Songbag-a-Day 2

In 2010 I participated in the Artclash Collective’s Fun-a-Day challenge with my Lomax-a-Day project. Each day in January I adapted a folksong from Alan Lomax’ 1960 Folk Songs of North America, recorded it on Garage Band, wrote an analysis and posted it on my blog. This project changed my life. It inspired my to start me the Red Yarn blog, which grew into my folk music and puppetry side-project, which grew into my new, fulfilling career. This year I’m doing a similar project, but with Carl Sandburg’s 1927 The American Songbag.

Sandburg was a true American Bard, the kind that Walt Whitman called for in his introduction to the 1855 edition of Leaves of Grass. In the early 20th century Sandburg toured the midwest lecturing on Whitman, reading Whitman’s poems, and eventually sharing his own poetry. In 1910 he bought a guitar and began mixing American folksongs into his performances. In 1921 he wrote to a friend, “I am reading poems and singing Casey Jones, Steamboat Bill, and medleys… This whole thing is only in its beginnings, America knowing its songs.” Sandburg’s song collection soon took shape into The American Songbag, a sprawling anthology of “pioneer, railroad, work-gang, hobo, Irish, Negro, Mexican, gutter, Gossamer songs, chants and ditties.”

Since college I’ve been obsessed with Whitman’s idea of the American Bard. My senior thesis project explored Bob Dylan’s fulfillment of the bardic project. My former band Bark Hide and Horn’s 2008 album National Road attempted to give voice to the voiceless people and animals of old magazine articles. Red Yarn is my unabashed attempt to create a bard persona accessible to the younger generation. I am deeply committed to “America knowing its songs.”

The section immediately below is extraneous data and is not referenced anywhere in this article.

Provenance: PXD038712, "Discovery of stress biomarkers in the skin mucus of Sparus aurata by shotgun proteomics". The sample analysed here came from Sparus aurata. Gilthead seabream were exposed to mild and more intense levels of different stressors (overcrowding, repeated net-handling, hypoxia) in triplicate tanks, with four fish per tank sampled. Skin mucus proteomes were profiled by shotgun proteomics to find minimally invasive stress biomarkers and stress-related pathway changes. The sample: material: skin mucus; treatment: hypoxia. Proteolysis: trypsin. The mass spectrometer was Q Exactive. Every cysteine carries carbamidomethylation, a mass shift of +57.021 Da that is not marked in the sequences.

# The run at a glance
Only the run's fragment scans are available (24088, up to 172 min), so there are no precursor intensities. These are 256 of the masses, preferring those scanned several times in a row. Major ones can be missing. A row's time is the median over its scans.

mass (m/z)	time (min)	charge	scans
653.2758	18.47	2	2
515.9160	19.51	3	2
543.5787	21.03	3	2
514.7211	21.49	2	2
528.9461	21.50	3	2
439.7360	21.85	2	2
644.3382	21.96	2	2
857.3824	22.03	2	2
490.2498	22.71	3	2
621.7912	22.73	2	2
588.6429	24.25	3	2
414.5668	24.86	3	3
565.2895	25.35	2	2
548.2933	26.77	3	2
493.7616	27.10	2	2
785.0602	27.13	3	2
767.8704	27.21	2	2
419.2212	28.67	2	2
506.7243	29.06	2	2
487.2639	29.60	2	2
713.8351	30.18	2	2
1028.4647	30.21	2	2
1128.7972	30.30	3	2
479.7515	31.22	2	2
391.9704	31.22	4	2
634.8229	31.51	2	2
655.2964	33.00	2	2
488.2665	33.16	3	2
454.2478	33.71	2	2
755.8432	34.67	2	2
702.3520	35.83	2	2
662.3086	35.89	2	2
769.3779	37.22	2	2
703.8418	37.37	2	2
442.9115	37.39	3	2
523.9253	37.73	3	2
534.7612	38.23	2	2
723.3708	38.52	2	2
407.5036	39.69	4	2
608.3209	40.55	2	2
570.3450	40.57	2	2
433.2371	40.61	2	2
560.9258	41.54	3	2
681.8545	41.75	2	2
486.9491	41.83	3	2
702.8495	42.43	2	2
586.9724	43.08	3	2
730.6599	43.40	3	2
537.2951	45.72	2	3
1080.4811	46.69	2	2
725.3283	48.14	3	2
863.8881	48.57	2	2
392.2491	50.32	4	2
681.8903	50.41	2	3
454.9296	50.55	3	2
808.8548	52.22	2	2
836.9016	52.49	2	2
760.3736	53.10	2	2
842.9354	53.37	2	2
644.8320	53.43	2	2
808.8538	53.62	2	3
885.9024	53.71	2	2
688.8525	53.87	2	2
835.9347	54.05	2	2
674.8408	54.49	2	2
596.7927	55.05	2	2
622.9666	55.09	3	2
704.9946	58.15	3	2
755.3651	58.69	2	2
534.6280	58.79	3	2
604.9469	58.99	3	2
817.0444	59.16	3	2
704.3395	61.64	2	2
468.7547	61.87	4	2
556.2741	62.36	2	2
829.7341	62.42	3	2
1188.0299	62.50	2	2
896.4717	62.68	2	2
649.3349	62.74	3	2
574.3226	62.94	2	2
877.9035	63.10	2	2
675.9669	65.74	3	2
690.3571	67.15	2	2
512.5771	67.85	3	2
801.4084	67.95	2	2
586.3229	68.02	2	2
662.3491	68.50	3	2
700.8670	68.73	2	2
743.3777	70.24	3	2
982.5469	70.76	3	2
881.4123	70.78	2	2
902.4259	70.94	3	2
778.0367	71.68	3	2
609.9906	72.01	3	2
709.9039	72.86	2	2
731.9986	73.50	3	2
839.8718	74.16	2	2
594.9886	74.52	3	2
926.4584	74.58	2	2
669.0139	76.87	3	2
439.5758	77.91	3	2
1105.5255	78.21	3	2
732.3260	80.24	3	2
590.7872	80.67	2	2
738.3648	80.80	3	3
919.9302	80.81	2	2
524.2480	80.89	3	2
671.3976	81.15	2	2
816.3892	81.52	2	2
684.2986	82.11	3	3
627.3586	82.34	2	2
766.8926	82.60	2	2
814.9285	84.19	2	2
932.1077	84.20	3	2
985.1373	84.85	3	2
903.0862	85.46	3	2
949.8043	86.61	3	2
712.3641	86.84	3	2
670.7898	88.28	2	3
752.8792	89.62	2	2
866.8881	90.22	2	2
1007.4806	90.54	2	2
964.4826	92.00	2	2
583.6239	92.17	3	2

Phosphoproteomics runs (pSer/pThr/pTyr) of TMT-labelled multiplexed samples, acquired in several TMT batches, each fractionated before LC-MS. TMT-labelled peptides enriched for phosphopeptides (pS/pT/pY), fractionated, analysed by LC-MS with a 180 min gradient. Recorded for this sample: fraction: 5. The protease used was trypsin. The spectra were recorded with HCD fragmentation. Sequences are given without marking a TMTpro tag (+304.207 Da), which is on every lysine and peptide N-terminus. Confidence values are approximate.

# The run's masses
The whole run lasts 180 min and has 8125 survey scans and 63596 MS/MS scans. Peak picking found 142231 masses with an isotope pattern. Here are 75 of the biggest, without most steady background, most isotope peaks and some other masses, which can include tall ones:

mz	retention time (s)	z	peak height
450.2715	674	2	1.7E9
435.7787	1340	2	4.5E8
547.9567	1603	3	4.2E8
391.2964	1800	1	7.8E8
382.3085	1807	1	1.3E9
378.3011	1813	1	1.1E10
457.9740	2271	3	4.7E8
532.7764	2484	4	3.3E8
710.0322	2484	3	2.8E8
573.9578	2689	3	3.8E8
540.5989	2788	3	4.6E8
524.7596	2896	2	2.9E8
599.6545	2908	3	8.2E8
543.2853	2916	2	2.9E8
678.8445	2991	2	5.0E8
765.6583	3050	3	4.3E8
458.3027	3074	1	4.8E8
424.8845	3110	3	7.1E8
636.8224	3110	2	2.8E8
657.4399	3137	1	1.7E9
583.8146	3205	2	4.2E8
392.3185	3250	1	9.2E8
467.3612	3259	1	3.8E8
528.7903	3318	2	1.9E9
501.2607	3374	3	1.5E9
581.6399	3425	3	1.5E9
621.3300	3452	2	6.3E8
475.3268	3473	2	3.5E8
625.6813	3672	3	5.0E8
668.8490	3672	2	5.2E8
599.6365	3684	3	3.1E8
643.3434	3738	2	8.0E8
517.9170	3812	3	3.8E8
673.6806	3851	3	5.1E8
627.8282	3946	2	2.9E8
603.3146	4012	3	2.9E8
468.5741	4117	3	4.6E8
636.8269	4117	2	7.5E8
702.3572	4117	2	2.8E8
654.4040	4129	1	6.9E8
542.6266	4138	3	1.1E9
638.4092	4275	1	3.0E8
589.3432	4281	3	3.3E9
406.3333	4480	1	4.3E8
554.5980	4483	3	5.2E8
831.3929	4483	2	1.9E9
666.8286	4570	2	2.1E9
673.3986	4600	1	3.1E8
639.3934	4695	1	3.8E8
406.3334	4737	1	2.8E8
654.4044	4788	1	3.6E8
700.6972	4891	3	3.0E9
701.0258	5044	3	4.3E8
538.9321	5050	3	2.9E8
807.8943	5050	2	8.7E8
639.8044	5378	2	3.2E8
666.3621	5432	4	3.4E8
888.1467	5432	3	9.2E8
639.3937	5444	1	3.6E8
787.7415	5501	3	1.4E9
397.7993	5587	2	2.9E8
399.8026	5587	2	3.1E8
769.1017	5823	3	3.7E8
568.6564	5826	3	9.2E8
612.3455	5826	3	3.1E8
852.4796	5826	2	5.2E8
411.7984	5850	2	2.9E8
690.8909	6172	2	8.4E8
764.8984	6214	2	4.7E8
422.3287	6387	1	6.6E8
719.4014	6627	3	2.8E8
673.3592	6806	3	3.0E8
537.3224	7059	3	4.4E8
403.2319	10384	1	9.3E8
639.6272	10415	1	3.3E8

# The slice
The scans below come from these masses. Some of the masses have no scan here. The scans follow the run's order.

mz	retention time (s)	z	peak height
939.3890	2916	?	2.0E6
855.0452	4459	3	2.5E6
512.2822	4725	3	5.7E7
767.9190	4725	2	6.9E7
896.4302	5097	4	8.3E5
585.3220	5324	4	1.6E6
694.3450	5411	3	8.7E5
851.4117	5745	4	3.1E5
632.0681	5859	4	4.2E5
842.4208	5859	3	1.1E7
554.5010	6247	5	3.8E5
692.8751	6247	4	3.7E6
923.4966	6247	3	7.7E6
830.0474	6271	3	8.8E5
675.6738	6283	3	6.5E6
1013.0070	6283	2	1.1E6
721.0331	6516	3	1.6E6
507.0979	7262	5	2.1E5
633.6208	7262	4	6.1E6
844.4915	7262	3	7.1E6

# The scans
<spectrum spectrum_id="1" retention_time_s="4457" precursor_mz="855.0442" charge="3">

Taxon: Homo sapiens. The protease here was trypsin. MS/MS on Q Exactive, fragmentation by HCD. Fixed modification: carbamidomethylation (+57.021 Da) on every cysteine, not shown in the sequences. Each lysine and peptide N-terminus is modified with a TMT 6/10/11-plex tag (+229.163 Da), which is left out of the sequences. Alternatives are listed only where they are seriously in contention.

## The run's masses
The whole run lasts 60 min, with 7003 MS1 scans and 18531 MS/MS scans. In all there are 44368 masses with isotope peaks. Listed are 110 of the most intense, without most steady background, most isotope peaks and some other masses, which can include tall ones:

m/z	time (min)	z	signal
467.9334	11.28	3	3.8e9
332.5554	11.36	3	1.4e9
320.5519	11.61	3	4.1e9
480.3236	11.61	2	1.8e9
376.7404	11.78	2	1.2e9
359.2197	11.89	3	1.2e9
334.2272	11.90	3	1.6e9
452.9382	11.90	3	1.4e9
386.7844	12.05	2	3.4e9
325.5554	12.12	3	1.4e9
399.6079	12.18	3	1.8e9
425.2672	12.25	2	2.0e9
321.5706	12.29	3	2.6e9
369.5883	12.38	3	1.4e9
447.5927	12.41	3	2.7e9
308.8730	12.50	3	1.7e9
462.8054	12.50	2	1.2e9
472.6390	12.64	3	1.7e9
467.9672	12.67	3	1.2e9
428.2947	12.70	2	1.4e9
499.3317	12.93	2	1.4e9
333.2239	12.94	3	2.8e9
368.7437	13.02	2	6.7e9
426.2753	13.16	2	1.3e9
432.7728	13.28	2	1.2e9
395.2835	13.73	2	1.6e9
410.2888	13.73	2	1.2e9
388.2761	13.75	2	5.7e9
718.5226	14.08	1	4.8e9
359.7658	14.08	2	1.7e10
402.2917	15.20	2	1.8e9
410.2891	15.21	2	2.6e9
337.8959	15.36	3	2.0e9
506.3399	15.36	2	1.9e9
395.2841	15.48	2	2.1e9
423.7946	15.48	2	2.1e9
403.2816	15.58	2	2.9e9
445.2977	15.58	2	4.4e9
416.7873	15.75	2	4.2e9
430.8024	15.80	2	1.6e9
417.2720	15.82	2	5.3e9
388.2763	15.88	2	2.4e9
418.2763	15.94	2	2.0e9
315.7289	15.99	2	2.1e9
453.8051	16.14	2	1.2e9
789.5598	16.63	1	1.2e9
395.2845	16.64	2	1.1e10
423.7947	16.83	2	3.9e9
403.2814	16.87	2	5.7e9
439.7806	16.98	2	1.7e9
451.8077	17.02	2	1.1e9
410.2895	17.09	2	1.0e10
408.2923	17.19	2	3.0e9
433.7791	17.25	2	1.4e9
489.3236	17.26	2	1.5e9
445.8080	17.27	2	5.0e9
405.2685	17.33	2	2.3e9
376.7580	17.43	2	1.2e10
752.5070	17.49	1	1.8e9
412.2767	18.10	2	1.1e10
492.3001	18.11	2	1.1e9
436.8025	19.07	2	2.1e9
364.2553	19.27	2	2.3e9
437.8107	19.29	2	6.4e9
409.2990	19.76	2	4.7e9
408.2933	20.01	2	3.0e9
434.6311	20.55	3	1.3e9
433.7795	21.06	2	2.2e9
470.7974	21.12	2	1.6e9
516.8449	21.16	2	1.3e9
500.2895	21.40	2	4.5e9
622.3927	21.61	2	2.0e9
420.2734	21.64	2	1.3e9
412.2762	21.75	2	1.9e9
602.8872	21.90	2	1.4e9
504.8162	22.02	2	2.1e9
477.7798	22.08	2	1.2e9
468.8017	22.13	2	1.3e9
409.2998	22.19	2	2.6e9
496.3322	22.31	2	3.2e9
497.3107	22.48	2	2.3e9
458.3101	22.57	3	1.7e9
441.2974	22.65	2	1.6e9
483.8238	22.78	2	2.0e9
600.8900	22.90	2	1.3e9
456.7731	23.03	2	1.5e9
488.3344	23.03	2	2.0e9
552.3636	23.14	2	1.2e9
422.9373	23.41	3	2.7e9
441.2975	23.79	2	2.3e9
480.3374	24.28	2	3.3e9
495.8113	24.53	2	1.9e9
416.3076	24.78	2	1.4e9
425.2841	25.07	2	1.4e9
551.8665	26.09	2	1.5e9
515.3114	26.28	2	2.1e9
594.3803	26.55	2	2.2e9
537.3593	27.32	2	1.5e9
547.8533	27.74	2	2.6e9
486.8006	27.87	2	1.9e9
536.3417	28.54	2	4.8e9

I am also excited to embark on another grand and public mistranslation of the American folk vernacular. While I’m loosely familiar with much of the material I’ll explore over the next month, I am deliberately avoiding other recordings of these songs. Unlike Lomax’s collection, the Songbag doesn’t have guitar chords, only piano arrangements. So I teach myself just the top line–the melody–and develop a chord progression by ear. With this method I hope to synthesize my amateur knowledge of traditional folk music with my own musical sensibilities and whims.

Yesterday I recorded “The Boll Weevil Song,” a song Sandburg learned from Alan Lomax’s father John. Today “I Ride an Old Paint.” I hope to dig into song analysis as I go, but with my busy schedule I’m making no promises beyond the recordings. Enjoy!

I Ride an Old Paint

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